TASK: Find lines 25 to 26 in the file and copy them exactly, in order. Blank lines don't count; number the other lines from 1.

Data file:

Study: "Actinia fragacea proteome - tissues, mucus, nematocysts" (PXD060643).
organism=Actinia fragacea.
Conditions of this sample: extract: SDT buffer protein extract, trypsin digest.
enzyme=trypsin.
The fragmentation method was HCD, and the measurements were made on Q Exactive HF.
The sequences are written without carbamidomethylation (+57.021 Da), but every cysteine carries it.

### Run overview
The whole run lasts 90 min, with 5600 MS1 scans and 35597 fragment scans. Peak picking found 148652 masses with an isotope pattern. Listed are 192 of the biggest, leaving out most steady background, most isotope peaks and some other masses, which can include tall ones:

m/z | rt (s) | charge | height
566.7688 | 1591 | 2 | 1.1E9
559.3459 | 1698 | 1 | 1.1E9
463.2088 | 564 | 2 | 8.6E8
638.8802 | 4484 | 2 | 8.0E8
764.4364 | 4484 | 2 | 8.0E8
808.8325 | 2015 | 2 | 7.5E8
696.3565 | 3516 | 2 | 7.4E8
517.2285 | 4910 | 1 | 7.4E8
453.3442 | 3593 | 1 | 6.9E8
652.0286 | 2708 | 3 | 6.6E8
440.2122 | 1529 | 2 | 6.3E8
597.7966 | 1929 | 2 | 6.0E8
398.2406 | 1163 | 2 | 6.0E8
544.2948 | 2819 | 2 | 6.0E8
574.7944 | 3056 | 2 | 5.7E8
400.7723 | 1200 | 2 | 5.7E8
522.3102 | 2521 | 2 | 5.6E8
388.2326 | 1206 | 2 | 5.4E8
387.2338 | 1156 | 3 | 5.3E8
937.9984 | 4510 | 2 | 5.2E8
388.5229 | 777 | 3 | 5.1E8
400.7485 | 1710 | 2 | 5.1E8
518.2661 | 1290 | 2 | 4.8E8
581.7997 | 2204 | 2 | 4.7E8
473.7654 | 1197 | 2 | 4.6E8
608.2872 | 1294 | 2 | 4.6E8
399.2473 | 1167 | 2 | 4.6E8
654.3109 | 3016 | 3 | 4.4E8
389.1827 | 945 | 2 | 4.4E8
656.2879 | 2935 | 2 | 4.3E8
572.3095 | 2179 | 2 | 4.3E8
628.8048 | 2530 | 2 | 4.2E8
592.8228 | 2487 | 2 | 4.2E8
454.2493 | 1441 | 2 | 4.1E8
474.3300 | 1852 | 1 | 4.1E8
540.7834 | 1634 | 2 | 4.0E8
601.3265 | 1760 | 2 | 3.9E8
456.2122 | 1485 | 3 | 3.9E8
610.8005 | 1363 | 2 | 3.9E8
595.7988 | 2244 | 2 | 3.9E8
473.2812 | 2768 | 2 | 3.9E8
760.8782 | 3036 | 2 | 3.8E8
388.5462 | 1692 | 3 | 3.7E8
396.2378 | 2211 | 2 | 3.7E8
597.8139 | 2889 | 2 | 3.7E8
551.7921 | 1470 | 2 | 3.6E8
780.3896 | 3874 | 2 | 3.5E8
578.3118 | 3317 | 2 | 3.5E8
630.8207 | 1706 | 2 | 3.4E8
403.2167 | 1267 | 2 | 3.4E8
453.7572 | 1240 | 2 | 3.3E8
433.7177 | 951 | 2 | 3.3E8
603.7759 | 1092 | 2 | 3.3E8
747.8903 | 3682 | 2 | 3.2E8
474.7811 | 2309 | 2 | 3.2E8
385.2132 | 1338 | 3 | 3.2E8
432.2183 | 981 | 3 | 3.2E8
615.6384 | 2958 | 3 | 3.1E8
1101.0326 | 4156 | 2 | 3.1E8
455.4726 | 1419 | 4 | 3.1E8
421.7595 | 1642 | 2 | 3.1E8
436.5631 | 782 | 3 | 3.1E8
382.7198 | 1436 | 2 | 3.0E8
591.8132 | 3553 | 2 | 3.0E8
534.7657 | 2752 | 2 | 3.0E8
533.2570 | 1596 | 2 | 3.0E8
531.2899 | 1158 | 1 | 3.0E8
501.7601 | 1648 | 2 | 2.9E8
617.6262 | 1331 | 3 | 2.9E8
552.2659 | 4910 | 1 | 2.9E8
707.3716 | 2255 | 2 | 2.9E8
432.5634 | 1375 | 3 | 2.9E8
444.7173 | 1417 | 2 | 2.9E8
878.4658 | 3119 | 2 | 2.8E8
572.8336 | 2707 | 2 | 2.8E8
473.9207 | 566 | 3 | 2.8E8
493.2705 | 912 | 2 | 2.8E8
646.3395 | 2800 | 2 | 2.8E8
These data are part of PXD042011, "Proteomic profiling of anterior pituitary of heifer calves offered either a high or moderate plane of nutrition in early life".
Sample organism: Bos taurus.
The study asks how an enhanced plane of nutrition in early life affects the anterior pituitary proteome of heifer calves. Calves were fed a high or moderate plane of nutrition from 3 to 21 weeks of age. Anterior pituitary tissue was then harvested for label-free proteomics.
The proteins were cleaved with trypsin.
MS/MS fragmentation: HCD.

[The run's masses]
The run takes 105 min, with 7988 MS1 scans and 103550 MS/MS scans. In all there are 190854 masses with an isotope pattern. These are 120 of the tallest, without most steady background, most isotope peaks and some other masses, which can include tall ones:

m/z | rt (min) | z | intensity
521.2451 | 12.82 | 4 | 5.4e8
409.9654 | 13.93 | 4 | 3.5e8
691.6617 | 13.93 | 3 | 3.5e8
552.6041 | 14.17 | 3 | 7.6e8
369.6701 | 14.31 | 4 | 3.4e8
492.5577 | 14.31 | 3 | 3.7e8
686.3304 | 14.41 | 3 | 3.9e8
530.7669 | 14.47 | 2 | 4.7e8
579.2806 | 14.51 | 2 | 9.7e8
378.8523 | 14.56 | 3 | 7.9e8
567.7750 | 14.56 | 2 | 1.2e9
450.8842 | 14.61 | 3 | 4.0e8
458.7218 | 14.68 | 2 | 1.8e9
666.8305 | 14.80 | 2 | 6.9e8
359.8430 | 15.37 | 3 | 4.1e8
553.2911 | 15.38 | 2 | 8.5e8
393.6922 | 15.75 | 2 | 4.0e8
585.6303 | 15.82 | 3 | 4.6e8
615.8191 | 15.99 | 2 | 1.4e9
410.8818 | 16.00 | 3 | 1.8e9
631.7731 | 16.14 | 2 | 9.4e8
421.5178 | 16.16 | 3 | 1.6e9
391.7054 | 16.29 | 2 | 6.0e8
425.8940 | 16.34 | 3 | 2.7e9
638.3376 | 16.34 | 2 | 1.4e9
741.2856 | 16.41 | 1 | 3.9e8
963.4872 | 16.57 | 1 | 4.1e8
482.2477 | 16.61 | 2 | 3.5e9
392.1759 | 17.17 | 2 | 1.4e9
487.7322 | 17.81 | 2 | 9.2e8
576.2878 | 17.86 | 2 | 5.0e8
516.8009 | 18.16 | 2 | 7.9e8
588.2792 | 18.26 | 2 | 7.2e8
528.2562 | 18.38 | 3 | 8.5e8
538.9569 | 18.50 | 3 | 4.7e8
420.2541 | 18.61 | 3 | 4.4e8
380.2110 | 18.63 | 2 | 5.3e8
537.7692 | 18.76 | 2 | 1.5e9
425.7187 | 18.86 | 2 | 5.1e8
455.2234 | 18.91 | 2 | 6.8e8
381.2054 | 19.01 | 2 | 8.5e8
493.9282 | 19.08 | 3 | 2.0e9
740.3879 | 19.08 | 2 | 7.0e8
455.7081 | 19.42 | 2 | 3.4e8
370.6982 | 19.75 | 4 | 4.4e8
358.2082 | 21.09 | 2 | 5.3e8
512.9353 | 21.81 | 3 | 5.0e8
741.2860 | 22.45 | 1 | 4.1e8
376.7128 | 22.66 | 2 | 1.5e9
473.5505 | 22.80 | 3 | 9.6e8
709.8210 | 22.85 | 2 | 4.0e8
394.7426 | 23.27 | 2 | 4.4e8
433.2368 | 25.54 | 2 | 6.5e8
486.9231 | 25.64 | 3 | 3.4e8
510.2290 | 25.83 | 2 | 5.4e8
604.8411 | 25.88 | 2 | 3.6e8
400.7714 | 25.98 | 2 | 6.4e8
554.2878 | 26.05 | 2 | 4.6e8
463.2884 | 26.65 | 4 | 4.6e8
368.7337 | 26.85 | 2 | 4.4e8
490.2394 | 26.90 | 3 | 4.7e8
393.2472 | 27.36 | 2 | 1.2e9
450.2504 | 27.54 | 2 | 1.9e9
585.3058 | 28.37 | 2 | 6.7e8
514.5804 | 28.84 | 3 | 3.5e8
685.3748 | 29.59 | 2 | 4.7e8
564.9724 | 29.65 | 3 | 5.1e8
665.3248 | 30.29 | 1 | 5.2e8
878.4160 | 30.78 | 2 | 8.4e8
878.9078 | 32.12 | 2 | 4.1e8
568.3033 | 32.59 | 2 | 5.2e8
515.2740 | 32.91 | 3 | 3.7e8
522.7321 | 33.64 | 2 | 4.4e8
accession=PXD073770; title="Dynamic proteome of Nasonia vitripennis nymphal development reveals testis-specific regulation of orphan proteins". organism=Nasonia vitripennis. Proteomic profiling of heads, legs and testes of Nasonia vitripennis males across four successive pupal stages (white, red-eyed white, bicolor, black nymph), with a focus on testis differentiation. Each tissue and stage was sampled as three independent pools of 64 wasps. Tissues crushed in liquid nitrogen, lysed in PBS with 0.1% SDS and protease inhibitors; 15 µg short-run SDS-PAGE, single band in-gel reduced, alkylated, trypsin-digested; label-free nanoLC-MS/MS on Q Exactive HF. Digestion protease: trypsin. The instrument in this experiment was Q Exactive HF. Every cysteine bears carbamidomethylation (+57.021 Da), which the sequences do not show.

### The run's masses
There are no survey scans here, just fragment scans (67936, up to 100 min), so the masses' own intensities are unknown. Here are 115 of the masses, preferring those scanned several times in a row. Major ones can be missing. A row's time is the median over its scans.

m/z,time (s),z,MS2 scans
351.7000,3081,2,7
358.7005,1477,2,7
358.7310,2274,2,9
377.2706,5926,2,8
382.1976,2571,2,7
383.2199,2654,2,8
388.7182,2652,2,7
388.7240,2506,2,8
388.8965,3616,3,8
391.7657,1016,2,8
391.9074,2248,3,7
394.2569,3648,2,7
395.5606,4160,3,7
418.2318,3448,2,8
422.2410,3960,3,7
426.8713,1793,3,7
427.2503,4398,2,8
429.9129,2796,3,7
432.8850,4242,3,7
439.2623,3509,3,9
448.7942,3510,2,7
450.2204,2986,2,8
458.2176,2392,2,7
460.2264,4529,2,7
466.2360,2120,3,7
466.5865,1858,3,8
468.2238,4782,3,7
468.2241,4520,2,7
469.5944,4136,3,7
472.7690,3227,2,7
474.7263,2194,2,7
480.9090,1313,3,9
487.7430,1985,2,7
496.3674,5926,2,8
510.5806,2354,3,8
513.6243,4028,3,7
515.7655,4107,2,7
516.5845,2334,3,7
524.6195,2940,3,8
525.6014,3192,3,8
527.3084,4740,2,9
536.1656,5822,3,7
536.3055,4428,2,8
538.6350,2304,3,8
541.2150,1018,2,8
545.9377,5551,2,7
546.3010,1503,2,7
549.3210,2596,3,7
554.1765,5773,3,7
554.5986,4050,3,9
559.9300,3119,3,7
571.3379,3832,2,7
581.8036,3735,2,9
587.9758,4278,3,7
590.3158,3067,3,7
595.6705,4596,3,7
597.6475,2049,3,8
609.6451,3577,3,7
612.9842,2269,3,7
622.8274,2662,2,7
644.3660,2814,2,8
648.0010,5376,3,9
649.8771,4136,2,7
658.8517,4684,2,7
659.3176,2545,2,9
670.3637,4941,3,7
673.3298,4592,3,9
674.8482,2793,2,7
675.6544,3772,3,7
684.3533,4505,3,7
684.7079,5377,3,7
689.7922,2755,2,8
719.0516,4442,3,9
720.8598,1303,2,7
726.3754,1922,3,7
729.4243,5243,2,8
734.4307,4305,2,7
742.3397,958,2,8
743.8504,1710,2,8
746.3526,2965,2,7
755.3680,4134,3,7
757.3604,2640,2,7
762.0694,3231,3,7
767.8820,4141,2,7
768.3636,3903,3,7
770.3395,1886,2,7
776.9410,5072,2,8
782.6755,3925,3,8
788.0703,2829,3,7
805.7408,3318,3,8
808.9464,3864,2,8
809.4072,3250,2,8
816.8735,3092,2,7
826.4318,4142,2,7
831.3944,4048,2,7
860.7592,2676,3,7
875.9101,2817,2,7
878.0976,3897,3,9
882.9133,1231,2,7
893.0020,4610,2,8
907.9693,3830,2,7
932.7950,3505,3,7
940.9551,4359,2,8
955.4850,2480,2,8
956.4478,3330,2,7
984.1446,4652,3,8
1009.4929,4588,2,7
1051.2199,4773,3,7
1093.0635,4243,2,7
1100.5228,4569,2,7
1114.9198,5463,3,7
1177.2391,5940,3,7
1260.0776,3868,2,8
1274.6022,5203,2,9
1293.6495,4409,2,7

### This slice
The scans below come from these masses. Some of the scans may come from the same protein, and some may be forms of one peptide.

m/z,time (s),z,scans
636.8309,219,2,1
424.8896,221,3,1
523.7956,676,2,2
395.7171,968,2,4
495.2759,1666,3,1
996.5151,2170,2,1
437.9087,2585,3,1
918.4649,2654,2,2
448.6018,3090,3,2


400.7723 | 1200 | 2 | 5.7E8
522.3102 | 2521 | 2 | 5.6E8